An initial public offer (IPO) is one of the Public Offerings previously mentioned and it is a
process in which a company becomes listed in a stock exchange by selling a stake of its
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ownership targeting all retail and institutional investors. Moreover, with a similar definition,
a subsequent public offering is a seasoned public offering (SPO) or also known as a follow-
on, where a company is willing to issue new and/or existing shares to the market. There are
several reasons that come along to the firm’s owners to decide the when and why should they
go for an IPO or an SPO and “become public”, for example (Pagano, Panetta, & Zingales,
1998):
• Raising Capital: Raising funds to finance its operations or make new investments in
order to create growth or pay debts or increase equity capital (i.e. Basel accords for
banks or financial institutions).
• Liquidity: When the shares are listed in the stock exchange it creates a new market
that shareholders can benefit from selling their stakes or using them as collateral for
loans.
• Prestige: There is an exposure in the capital market of the company by a kind of
advertising where the company can increase its brand awareness.
In addition, there are cases in which the IPO does not generate new funds for the company,
but a profit/loss for some owners that want to cease being shareholders of the firm. This
situation happens when a company sells only pre-existing shares or secondary shares. Typical
shareholders that pursue this agreement are venture capitalists, business angels, or other
initial investors that are lurking for an exit in order to meet a minimum return.
Moreover, for SPOs, the rationale that comes along from successive offerings is explained
by the endless need of seeking and having competitive advantages over competitors, thus
invest in projects that create value for the firm. Also, other reasons are to raise funds to pay
debt or maybe the enterprise has procurement requirement, therefore they need to increase
their equity capitalization (i.e. Basel accords for banks or financial institutions).
The process and phases that both of these issuances, IPOs and SPOs, have to be in accordance
with, are the following:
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• Selection of Advisors: The firm that will do the issuance must select their legal, tax
and financial advisors. The latter is usually selected through a “beauty contest” among
investment bankers, where the selected will underwrite the offering.
• Prospectus: It is considered as the official document that a company must disclose
detailing the proceeds’ usage, must be approved by public agencies supervising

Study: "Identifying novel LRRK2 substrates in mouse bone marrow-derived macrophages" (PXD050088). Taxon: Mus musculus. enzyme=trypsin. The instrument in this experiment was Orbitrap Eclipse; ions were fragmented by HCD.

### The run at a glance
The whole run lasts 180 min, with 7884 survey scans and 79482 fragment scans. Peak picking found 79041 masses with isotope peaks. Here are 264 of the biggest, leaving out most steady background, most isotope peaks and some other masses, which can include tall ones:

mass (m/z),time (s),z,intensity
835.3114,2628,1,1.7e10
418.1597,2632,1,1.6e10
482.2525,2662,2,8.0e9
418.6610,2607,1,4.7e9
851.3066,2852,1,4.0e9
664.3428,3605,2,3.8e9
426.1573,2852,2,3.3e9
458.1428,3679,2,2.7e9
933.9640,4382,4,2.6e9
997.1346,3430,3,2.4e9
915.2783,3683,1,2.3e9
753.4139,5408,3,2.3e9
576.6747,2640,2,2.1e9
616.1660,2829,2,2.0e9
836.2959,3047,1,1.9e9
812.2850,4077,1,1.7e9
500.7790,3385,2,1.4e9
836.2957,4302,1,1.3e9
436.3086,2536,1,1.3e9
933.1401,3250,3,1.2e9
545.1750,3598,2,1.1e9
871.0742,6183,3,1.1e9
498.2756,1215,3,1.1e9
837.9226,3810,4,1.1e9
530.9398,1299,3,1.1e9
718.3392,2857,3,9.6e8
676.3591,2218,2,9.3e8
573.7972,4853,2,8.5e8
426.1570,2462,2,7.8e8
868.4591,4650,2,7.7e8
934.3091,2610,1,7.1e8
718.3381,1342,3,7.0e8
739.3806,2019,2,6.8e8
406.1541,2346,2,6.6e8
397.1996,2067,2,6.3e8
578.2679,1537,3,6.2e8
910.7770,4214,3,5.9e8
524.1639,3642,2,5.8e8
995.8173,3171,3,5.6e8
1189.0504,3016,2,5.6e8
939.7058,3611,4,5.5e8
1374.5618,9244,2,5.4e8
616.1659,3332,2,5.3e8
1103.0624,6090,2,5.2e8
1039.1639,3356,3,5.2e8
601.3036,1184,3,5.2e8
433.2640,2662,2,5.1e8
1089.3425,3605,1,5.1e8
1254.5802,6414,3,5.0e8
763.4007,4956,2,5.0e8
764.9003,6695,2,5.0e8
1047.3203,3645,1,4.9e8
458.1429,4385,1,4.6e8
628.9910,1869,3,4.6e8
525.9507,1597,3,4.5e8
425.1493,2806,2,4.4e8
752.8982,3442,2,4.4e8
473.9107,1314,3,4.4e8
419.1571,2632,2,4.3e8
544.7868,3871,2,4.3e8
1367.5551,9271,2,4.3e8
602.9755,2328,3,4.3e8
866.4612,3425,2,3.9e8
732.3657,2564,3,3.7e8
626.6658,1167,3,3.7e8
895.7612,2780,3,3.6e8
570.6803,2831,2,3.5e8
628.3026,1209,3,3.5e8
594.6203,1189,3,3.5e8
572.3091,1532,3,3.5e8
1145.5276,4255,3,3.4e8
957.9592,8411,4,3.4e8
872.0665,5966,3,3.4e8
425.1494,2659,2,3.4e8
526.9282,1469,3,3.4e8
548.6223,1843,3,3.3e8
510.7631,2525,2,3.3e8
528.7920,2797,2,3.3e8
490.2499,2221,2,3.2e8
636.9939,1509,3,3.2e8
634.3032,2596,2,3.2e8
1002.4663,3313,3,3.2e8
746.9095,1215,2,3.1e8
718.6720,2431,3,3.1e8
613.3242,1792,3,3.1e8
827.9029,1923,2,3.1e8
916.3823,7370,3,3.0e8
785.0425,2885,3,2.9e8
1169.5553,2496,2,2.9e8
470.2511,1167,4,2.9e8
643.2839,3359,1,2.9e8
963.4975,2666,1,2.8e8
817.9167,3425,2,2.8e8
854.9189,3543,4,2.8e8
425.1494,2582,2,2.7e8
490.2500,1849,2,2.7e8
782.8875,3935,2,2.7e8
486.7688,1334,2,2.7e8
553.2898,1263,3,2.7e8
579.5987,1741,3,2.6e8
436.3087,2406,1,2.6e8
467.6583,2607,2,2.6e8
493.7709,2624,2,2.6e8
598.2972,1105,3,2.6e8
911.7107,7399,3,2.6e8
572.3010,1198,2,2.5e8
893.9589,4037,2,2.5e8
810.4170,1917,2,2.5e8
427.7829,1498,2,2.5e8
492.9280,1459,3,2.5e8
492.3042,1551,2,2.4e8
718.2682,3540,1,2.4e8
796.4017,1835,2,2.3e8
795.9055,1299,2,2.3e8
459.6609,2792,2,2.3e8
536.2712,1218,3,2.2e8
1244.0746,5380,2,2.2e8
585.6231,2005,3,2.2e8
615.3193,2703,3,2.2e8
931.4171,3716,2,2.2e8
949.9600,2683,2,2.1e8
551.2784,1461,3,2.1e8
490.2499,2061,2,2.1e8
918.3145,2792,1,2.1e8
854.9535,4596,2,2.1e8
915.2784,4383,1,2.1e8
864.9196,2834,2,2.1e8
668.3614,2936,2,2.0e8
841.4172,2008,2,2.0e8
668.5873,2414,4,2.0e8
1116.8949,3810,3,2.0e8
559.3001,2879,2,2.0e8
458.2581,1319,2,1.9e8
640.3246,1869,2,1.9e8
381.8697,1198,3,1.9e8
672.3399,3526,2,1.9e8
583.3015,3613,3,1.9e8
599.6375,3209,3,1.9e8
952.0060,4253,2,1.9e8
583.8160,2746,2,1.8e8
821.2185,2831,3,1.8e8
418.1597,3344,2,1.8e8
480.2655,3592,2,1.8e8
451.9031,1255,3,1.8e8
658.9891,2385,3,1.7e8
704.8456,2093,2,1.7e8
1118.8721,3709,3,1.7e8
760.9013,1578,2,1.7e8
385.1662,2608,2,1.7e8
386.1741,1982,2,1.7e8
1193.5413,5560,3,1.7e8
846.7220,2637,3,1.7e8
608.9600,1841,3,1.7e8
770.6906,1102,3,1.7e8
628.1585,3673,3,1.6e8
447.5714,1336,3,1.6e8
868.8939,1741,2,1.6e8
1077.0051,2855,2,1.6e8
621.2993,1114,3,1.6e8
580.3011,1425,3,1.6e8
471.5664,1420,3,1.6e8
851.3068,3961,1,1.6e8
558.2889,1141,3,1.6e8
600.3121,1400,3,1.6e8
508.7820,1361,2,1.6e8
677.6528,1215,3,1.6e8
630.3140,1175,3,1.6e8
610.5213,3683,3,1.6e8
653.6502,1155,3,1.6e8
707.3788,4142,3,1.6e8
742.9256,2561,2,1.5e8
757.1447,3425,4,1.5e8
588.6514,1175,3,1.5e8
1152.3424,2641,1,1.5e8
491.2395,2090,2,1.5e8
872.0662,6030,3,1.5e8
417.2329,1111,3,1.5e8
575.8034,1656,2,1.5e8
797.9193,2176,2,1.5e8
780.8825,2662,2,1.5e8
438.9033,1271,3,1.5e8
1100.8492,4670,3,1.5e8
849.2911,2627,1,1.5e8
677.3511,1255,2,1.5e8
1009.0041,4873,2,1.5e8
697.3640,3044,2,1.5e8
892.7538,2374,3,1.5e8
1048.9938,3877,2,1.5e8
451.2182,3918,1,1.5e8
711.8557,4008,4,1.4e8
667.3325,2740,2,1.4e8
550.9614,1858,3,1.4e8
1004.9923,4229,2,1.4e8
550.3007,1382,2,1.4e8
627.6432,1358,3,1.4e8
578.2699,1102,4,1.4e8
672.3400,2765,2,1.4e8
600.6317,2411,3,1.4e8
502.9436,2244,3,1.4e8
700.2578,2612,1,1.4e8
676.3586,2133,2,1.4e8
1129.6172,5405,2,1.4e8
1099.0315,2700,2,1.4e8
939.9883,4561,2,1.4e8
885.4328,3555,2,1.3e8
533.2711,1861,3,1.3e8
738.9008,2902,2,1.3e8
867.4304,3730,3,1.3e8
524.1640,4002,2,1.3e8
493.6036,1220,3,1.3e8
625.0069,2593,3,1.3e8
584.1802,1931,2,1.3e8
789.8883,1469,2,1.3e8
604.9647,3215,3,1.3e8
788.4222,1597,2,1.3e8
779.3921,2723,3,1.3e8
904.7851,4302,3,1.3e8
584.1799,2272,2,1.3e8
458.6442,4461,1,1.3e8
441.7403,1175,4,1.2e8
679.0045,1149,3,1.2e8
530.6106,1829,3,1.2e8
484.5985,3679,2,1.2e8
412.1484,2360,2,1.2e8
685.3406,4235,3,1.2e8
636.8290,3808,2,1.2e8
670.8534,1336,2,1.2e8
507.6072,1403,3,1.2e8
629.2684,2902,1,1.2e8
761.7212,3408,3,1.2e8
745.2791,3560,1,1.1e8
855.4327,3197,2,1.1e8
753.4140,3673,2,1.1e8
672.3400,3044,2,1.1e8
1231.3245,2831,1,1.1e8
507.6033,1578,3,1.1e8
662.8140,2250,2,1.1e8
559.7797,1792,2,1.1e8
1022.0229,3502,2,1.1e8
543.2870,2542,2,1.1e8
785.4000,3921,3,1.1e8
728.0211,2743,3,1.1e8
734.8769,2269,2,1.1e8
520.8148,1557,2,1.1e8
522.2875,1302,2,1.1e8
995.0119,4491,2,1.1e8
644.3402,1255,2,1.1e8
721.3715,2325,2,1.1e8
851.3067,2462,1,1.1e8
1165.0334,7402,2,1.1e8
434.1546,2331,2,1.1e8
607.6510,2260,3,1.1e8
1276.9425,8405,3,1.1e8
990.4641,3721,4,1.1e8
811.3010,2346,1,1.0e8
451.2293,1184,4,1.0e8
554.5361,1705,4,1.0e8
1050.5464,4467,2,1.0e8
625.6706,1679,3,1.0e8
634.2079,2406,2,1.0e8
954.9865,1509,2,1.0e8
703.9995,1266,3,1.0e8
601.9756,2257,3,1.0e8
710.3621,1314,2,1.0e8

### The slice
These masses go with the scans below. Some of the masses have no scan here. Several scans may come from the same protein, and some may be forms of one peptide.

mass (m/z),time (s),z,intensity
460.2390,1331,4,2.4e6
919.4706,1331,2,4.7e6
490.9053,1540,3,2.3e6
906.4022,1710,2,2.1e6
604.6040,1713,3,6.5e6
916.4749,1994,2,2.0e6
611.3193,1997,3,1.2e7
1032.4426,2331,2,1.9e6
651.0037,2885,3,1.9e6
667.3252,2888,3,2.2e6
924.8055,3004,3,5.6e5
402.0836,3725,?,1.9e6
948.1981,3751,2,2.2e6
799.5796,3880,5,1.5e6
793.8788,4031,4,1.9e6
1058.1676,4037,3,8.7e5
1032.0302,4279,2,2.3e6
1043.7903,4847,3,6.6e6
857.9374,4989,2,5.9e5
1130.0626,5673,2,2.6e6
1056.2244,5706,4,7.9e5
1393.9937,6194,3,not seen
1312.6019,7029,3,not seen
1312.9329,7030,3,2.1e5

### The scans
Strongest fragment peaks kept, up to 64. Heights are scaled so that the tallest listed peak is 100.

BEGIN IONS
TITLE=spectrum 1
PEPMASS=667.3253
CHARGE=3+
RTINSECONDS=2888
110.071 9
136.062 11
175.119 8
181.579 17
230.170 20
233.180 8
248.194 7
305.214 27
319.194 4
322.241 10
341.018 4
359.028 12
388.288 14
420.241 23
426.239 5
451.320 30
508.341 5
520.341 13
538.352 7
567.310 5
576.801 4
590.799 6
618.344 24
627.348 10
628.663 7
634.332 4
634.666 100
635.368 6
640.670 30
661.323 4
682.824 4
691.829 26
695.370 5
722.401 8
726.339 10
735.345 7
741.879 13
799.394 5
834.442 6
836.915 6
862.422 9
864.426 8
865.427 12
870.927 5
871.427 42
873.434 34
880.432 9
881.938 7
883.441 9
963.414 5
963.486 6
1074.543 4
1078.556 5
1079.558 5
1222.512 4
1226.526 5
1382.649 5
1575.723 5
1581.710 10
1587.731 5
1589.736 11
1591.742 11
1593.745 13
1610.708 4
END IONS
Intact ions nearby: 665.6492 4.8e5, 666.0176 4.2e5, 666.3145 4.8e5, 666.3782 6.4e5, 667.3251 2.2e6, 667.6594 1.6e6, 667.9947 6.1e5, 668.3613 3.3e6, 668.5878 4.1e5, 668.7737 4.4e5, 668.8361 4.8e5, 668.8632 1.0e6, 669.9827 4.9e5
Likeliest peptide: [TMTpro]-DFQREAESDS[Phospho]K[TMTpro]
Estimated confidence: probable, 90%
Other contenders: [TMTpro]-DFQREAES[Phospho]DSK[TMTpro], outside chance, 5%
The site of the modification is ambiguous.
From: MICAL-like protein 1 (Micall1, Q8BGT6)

financial markets. It must contain quantitative and qualitative information about the
business, products and markets in which the company is related to, for instance, future
strategies, price of shares, risk disclaimers, among others.
• Offering: The pricing is done by at least two methodologies, first a relative valuation
and this is followed by a traditional discounted cash flow model (DCF) in order to
have a more precise valuation, considering that mispricing can be crucial.
• Share Allocation: Underwriters select the best combination of bid when applying the
book building procedure, or following the rules described in the prospectus (i.e. a
minimum percentage of shares must be allocated to retail investors).
• Listing and Aftermarket: The analysis that defines if an equity issuance was
successful is defined by their short and long-term behavior, which respectively are
identified by the first trading day and from 1-5 years since the offering.
1.3.1. Main Characteristics of the Prospectus
This document is published about two or three weeks prior to the offering’s date and the main
audience are the potential investors. The typical way in which it is communicated is by a
marketing effort, made through the firm’s website and by disclosing information through one
or two of the most concurred press papers in the country. The purpose of this document is to
reduce information asymmetries between the company and their audience, by disclosing their
strategic position, ongoing activities, among others. Nevertheless, extensive disclosure may
damage the firm’s competitive advantage (Chahine & Filatotchev, 2008).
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A series of characteristics that can be found, before and after the offering, are the following:
o Offering Price
The offering price is the cost associated to a share of the security that is being offered. This
value can be shown as an absolute value, a range or even the price could be said to be public
after the offering has finished (commonly seen using the Book Building procedure).
o Book Building
The Book Building Process is carried over by the underwriters, where they gather non-
binding expressions of interest from institutional investors in order to learn about the demand
from the market, to better determine a final offer price.
o Bid/Ask ratio
One of the most important factors that determine if an equity issue was successful is this
ratio, it means that if the value is higher than 1, there was oversubscription or excessive
demand, whereas if it’s less than 1 it can be assumed as a failure considering that the firm
was expecting to receive the amount offered ( ∗ ).
o Subscription ratio
The subscription ratio is a percentage of the offered stocks given with priority to pre-existing
shareholders, therefore a benefit for these investors. By accepting this “offer”, they can
prevent their dilution in the company or they can decide to trade these rights if they don’t
want to exercise them.
o Stock Type
There are mainly two types of stocks, common and preferred. Both of them represent a part
of the ownership of the company, however, the main difference is that the first usually have
voting rights and the latter have priority payment and usually a fixed and guaranteed dividend
payment.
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o Ownership Offered
This is the ownership stake, it’s a percentage that is calculated by the division between the
total shares allocated in the offering and the sum of the same variable and the total
outstanding shares before the issuance,…